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Thomas Cecil "T.C." Richards (1892-1961)

Highlights of History from The Whitehorse Star

The Whitehorse Pioneer Cemetery

The Whitehorse Star - Monday, November 13, 1961

Headline: T. C. Is Dead - Era Ends, 1961

Headline: One Of The Great Yukoners, 1961

    Yukon this week had a farewell in their hearts for one of the almost legendary sons of the territory - "T.C." Richards. Mr. Richards died Thursday night in Whitehorse General Hospital after an extended illness.

    His death closed a forty-six-year history in the North.

    To view his life from this close to home brings forth a flood of anecdotes, stories and personal reminiscences. The colour that surrounded him may best be told in the words of MacLean's magazine, which some years ago wrote:

    "Thomas Cecil Richards, the man who personally improves on every vivid-hued story told about him, the man who is himself a suitable figure to place, commandingly, against the scarlet and green and blue backdrop of past and present Yukon history. In 1947, T.C, would only wink when asked how he got control of the restaurant, the taxi service, the butchery, the Blue Owl cafe, the laundry, the dude lodge three miles out of town, the Whitehorse Theatre and the finest house in town. He allowed people to think that all his business acumen had been over a poker table and that he was as much a sucker for gambling as the dead beats of the town, most of whom have borrowed five dollars from him at one time or another, And when asked, if it's true he's a millionaire, he says, "If the Judge said, 'Pay $3000 or go to jail,' I'd have to go to jail." T.C. is supposed to have said, "What we aim to give the tourist is hardship, with modern plumbing, "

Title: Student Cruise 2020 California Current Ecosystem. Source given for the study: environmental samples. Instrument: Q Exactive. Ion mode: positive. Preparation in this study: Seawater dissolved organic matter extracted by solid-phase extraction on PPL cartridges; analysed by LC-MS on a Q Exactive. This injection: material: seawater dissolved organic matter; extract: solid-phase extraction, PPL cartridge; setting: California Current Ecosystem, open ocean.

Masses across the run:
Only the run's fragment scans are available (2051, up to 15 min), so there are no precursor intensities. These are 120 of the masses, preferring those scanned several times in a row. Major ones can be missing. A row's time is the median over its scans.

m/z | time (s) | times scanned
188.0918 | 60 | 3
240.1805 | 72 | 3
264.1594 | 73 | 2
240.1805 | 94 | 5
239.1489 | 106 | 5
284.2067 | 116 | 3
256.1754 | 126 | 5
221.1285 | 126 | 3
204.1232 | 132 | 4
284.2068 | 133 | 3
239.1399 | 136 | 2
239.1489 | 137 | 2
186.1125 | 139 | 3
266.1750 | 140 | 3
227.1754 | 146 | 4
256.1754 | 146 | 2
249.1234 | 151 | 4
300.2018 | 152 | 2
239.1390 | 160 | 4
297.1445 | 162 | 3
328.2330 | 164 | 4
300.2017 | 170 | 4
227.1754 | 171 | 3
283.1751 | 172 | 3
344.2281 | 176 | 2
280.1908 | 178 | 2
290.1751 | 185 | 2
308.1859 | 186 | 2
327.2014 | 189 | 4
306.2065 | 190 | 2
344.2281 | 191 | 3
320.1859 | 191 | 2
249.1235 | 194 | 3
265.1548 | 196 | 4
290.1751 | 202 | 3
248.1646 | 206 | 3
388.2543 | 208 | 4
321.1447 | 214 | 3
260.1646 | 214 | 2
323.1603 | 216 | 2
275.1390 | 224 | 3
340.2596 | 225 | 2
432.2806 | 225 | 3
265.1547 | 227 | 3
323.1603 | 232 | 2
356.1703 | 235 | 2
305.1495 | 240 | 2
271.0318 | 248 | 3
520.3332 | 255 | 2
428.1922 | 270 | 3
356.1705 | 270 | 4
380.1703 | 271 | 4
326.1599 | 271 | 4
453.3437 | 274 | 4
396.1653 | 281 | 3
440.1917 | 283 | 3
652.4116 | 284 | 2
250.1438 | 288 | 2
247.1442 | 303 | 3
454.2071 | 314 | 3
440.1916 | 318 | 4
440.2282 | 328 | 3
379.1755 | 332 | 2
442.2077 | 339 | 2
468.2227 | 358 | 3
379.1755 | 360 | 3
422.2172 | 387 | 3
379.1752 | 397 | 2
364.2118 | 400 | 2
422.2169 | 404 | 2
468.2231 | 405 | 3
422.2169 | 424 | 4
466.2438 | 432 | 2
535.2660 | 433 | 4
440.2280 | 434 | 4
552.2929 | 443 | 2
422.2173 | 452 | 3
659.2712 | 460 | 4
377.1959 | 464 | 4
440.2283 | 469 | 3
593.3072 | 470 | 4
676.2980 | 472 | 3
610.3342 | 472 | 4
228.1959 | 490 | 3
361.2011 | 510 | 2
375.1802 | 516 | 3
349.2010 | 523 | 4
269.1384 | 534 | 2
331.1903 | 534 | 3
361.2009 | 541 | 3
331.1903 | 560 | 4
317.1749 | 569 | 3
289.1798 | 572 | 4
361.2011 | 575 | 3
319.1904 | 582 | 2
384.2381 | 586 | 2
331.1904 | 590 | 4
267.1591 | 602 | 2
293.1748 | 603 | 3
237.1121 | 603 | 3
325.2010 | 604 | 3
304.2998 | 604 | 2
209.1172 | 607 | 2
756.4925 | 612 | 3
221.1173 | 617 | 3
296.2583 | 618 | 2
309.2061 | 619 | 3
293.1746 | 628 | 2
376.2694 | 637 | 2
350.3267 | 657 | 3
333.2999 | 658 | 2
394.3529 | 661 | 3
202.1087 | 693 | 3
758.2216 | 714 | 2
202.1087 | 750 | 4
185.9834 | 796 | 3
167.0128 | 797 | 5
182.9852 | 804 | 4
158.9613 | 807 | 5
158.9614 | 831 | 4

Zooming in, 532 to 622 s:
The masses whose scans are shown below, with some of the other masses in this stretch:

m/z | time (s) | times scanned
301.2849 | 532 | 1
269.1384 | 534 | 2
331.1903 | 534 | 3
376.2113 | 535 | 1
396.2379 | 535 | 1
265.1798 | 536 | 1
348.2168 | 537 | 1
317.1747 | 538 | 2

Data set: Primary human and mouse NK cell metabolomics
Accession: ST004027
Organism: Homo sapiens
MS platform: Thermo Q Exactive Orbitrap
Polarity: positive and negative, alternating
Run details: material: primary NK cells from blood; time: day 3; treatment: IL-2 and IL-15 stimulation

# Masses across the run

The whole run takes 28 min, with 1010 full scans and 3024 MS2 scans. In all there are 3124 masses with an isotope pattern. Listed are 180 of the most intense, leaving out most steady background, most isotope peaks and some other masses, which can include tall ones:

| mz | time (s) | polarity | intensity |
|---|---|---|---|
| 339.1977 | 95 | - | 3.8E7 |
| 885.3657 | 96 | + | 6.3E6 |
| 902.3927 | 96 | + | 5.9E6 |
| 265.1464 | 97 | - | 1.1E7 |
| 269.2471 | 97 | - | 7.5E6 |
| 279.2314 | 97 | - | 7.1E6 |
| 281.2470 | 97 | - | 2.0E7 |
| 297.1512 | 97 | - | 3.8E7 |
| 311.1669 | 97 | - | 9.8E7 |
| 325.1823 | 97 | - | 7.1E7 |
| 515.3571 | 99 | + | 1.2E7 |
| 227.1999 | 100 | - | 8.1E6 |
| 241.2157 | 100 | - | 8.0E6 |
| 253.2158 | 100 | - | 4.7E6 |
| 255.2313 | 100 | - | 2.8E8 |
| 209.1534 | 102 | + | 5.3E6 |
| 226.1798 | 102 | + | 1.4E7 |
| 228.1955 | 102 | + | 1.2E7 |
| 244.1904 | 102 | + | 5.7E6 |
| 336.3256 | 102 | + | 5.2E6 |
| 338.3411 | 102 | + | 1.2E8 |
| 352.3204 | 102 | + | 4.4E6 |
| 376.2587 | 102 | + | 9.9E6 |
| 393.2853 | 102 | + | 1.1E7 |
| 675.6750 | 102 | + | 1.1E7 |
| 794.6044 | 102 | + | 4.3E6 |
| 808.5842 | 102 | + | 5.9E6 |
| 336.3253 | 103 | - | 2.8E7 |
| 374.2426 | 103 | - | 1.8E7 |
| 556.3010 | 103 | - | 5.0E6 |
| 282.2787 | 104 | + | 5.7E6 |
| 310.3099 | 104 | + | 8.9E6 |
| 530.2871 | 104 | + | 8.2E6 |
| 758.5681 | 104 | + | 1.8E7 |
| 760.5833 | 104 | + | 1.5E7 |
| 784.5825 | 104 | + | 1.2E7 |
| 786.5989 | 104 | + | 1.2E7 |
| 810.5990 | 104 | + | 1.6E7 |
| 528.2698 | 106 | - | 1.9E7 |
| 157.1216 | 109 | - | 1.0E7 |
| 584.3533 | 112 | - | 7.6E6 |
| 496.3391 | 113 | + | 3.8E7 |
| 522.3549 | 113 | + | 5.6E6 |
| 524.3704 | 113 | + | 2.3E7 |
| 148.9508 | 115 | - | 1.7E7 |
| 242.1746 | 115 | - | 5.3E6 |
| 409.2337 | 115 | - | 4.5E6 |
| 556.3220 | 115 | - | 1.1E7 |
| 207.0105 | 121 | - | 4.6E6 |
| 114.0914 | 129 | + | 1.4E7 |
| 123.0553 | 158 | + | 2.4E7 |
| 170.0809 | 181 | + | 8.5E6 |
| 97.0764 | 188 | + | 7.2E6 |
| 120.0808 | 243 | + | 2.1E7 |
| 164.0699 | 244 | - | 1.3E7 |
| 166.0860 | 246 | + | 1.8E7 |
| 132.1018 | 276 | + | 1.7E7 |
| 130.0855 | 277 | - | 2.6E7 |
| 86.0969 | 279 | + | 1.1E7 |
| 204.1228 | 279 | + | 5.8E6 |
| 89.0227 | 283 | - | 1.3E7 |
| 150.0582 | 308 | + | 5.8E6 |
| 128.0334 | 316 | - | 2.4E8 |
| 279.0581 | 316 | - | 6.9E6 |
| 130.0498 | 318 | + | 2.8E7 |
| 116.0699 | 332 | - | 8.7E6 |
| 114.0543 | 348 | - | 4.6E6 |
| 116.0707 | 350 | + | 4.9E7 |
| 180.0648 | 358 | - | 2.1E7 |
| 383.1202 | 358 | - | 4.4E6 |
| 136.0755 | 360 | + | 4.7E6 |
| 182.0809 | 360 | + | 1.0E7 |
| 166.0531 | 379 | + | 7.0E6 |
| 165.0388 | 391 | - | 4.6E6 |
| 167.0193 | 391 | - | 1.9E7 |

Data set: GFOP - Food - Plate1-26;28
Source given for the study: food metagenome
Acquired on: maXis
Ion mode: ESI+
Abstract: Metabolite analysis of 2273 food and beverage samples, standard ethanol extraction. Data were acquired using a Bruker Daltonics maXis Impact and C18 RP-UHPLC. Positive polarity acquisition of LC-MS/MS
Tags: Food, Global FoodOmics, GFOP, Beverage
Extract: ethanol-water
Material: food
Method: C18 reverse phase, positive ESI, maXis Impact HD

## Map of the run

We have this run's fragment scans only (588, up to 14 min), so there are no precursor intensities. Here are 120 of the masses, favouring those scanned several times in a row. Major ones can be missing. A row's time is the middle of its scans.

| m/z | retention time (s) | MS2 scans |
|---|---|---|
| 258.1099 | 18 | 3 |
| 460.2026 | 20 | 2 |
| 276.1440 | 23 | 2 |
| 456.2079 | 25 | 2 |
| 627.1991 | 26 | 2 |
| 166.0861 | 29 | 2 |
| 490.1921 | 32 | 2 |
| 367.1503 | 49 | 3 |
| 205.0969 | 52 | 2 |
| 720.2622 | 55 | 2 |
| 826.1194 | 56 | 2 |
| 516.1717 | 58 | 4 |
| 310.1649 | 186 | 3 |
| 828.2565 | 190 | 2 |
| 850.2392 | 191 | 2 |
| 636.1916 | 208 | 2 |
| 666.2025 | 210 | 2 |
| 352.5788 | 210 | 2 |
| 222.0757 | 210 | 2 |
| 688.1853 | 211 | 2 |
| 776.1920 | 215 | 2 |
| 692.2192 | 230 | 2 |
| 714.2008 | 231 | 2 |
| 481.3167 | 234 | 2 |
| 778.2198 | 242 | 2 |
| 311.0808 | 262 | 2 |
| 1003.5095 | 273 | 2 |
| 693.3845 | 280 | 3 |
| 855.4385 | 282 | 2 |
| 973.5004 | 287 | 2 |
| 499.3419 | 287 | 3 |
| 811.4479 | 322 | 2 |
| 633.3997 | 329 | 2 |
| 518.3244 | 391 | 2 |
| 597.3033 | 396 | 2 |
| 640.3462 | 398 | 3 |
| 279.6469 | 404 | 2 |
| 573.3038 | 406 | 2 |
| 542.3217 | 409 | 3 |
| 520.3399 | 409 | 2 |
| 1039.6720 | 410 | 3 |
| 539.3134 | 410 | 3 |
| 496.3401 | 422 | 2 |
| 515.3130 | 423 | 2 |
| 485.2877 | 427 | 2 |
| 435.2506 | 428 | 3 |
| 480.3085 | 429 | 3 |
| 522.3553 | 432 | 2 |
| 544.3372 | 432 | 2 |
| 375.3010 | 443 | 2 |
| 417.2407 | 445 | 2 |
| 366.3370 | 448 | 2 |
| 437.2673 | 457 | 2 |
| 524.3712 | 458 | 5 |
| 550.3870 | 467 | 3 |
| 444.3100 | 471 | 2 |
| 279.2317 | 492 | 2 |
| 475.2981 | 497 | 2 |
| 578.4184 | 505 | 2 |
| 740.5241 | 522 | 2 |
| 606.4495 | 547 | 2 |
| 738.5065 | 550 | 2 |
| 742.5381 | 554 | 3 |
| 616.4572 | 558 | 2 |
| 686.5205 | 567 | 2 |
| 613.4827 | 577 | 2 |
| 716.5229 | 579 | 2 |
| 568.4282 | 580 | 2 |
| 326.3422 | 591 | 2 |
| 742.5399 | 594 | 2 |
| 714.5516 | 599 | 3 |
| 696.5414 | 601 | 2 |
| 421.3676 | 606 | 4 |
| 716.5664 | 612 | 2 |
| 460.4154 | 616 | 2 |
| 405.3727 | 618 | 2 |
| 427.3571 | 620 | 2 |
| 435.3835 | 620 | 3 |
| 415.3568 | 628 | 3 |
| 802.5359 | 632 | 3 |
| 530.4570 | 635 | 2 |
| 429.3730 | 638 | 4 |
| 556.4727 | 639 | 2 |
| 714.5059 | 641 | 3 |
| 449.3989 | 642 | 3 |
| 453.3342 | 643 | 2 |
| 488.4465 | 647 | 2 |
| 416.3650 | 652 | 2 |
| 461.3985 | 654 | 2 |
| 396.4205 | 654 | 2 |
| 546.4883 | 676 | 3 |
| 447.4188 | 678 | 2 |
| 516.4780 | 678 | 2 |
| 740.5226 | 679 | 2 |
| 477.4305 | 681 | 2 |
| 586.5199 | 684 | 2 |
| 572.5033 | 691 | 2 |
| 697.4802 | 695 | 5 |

In 1947 T.C was described as: "the heavy, genial man of 55 who walks out of the Inn as though he owns the town. He does."

    Mr. Richards came North in 1915. He had emigrated to Canada from his home in Leicester, England, six years before. After spending some time in Brandon and Vancouver he joined the Burns meat-packing firm and was transferred by them to Whitehorse.

    He remained with Burns for some 35 years but his career in the North was enlivened by many other episodes, perhaps the most interesting of which was that of mail contractor when his tractor trains travelled between Whitehorse and Dawson City.

    T.C. was pre-deceased by his wife in July of 1956. Surviving the tall, husky-voiced, 72-year-old hotel-keeper is his son, Robert Samuel of Whitehorse and his daughter, Mrs. Evelyn May Brown of Watson Lake, and her nine children, Cecil, Gayle, Roberta, Richard, Douglas, Bernelle, Charles, Michael, John and Nona.